An excellent summary of Question 1 and the positions of various groups both supporting and opposing this constitutional amendment may be found here.

Question 2

The second question, which will appear on the April 2 ballot as Question 2, reads as follows:

Question 2: “Election officials. Shall section 7 (2) of article III of the constitution be created to provide that only election officials designated by law may perform tasks in the conduct of primaries, elections, and referendums?”

Wisconsin’s statutes already provide extensive and rigorous requirements for “election officials,” a category that is more typically referred to as “poll workers” and includes chief election inspectors, election inspectors, greeters, tabulators, election registration officials, and special voting deputies. For example, among other requirements, election officials must be approved by the municipality from a list of nominees submitted by the two major political parties; must be able to read and write English; must be qualified voters in the county in which the polling place where they will serve is located; cannot be candidates on the ballot; and cannot be immediately related to any candidate on the ballot.

A majority “yes” vote for Question 2 would restrict the performance of tasks “in the conduct of primaries, elections, and referendums” only to election officials. Yet because Wisconsin Statutes currently provide that “only election officials appointed under” the two statutory provisions governing the appointment of election officials “may conduct an election,” it is unclear how the addition of this provision to the Wisconsin Constitution would enhance Wisconsin’s election laws. The Legislature has identified no specific need for this constitutional amendment, nor has it pointed to any shortcoming of the present statutory restrictions on who may serve as an election official. Consequently, it appears that the inclusion of this question on the ballot is an attempt to enshrine in the Constitution provisions that exist now only in statutes, which would make them much more difficult to change should political control of the legislature and the legislative process shift from its current state.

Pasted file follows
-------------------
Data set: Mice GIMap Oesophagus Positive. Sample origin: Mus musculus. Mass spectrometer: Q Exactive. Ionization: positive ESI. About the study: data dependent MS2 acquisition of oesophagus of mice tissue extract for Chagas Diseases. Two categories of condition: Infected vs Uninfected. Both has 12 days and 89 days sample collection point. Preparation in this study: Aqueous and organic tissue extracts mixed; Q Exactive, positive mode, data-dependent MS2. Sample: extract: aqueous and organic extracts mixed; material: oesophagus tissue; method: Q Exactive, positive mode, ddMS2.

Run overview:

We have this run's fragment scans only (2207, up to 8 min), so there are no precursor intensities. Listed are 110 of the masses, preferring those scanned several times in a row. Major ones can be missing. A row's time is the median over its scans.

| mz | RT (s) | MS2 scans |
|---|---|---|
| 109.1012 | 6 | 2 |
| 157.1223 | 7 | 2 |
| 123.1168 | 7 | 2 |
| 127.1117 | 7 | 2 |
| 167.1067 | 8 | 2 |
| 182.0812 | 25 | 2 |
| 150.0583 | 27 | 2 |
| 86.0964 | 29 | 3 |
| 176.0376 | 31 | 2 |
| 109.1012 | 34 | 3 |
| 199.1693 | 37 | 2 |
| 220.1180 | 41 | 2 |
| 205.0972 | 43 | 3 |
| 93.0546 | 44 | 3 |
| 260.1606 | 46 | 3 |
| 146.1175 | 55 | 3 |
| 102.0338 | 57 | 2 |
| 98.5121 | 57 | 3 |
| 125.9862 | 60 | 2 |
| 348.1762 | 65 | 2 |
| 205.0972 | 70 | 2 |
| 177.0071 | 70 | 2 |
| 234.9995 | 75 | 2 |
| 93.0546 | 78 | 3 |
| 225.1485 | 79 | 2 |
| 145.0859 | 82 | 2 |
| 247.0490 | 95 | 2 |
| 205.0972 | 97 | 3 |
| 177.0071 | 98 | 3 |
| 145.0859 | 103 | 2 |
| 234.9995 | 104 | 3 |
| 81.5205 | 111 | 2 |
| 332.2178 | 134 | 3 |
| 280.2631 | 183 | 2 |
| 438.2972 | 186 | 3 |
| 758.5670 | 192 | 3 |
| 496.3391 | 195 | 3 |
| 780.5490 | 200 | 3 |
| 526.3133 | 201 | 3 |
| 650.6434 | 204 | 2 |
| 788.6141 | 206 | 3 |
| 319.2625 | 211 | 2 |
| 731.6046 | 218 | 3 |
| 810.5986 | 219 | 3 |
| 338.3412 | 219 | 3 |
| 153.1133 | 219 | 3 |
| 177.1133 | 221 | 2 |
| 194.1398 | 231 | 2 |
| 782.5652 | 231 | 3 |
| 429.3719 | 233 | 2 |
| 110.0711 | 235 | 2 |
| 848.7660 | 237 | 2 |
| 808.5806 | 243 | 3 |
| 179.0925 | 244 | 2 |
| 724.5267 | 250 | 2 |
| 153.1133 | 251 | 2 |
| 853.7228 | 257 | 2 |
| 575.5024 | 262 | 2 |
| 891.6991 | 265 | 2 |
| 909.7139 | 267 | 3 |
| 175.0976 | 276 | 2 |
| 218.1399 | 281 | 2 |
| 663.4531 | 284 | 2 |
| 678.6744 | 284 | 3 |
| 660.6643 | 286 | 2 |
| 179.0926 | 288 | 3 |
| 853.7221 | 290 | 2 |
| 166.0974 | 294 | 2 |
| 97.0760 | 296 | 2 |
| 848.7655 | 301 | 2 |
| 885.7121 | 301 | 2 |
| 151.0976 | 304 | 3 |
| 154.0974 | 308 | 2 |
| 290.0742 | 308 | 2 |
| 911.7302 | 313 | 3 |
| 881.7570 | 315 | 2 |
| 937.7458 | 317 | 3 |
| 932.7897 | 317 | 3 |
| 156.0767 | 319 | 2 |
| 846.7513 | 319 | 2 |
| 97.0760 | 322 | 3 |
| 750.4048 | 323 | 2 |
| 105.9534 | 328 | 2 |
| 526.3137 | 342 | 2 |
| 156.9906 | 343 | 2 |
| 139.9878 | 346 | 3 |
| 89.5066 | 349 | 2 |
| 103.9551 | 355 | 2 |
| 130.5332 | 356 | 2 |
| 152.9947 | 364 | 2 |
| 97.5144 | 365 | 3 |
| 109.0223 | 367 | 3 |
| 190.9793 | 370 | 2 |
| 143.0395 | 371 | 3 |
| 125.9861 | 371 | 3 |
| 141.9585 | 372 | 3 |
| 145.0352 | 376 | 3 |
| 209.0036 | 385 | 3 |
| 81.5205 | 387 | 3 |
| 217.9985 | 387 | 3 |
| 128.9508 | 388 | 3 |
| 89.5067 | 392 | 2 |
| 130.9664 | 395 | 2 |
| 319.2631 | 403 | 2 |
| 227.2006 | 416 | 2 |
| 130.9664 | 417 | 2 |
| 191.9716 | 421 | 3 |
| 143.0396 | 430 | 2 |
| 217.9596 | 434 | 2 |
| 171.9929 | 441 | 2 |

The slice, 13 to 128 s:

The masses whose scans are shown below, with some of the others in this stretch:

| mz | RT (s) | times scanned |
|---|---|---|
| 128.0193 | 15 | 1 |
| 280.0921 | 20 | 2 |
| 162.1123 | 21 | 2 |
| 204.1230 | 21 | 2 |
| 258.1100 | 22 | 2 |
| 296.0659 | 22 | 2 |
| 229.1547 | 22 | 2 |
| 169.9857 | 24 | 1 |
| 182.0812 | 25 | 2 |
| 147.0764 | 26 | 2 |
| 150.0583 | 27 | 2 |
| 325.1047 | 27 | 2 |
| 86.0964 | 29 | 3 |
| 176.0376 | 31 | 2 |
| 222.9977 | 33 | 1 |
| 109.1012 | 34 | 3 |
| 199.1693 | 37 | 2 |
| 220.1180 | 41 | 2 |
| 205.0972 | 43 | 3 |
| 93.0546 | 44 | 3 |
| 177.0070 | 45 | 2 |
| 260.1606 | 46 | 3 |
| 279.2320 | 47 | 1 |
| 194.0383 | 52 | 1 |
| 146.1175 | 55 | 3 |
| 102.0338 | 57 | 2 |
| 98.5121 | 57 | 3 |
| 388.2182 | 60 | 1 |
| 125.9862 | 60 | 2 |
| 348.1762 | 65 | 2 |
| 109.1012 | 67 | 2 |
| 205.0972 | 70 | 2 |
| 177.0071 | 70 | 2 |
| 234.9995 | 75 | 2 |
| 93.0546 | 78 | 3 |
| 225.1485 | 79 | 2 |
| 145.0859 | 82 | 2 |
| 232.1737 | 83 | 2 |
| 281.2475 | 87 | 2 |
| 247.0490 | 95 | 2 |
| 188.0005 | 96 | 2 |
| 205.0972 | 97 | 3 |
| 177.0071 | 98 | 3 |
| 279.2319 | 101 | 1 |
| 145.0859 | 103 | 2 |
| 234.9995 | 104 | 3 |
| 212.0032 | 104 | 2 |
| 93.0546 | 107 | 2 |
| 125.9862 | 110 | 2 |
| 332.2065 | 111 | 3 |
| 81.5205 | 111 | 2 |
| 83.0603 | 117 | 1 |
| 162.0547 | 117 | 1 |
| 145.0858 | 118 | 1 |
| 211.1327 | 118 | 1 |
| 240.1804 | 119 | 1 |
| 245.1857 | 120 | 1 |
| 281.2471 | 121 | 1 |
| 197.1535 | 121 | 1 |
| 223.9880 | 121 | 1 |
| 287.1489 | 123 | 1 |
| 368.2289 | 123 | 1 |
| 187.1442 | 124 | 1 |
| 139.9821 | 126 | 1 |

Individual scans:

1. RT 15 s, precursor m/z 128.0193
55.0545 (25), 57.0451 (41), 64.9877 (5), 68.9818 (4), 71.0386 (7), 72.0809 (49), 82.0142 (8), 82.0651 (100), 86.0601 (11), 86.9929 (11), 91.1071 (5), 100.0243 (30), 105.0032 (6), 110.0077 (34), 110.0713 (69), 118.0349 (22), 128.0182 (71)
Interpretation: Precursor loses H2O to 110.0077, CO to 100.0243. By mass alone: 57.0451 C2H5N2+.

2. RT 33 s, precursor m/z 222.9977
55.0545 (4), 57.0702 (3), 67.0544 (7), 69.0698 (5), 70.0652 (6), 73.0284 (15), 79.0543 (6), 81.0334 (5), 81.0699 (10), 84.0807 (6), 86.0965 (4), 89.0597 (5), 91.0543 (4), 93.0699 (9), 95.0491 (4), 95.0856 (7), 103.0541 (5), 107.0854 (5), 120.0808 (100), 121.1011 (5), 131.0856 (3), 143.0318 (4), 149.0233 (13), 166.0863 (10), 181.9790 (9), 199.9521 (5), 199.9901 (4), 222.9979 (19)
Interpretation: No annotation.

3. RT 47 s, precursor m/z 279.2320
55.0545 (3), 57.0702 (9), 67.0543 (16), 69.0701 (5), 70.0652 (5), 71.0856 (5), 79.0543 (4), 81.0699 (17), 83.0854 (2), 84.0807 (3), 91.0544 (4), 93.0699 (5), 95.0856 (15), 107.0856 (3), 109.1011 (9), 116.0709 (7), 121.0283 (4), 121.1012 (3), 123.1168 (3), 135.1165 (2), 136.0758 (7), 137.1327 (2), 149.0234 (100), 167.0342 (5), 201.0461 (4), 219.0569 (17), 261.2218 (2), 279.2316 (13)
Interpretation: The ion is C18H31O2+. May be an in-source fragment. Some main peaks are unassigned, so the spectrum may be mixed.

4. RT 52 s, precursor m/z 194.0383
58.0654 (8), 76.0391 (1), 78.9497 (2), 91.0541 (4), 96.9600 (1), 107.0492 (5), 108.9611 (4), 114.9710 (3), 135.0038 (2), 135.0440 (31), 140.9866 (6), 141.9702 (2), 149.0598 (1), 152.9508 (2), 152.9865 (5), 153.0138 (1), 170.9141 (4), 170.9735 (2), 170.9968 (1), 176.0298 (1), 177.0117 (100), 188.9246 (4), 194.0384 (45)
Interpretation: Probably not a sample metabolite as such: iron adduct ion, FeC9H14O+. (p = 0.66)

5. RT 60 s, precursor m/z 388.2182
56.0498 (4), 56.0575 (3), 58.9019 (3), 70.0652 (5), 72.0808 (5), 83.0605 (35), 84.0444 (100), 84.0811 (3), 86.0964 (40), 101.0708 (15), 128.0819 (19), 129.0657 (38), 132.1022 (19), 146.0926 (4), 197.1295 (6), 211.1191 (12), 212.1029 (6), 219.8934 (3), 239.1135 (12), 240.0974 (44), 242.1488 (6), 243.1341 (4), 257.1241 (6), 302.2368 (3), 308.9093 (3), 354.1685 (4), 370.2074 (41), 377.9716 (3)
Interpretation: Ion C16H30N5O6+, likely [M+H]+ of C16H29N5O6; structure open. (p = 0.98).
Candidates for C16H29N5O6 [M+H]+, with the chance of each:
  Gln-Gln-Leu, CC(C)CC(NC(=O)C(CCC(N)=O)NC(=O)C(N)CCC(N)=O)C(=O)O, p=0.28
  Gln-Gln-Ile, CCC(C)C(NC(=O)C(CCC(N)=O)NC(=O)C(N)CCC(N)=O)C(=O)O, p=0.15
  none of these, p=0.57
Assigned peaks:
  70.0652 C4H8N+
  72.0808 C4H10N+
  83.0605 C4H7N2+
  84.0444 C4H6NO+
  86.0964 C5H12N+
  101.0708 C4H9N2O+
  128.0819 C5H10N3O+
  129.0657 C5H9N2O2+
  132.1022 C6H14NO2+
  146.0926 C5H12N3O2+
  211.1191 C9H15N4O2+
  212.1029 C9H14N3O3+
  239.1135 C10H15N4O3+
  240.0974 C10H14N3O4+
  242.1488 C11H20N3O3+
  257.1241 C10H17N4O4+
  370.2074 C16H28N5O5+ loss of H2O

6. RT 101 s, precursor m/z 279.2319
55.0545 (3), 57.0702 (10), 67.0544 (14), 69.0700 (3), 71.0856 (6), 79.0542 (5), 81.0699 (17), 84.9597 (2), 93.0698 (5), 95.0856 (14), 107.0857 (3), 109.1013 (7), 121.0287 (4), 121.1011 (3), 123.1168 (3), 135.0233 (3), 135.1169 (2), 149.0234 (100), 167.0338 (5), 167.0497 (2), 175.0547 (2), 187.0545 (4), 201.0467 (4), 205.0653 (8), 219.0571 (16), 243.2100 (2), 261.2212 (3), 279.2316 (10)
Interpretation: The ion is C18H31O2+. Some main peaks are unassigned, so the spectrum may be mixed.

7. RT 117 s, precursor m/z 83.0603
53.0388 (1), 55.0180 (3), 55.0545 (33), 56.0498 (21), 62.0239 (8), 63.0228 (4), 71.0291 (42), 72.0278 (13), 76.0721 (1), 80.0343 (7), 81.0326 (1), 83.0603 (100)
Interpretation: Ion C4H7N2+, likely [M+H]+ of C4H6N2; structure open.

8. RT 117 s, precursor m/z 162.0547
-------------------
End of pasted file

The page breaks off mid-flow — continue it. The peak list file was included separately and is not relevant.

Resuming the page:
As with Question 1, conservative and “election integrity” groups favor a “yes” vote on Question 2, whereas groups that seek to expand access to and participation in voting (such as Common Cause Wisconsin) favor a “no” vote on Question 2. There is a concern among some pro-democracy groups that amending the Constitution to include the provision reflected in Question 2 might lead to efforts to stifle current practices that enhance voter participation. Further information regarding this constitutional amendment may be found here.


With this excellent information, we hope you will better understand the constitutional amendment questions on the April 2nd ballot and will be able to make an informed decision as to whether or not Wisconsinites should amend the state constitution and add these provisions. We believe we should not do so.

On Wisconsin. Forward!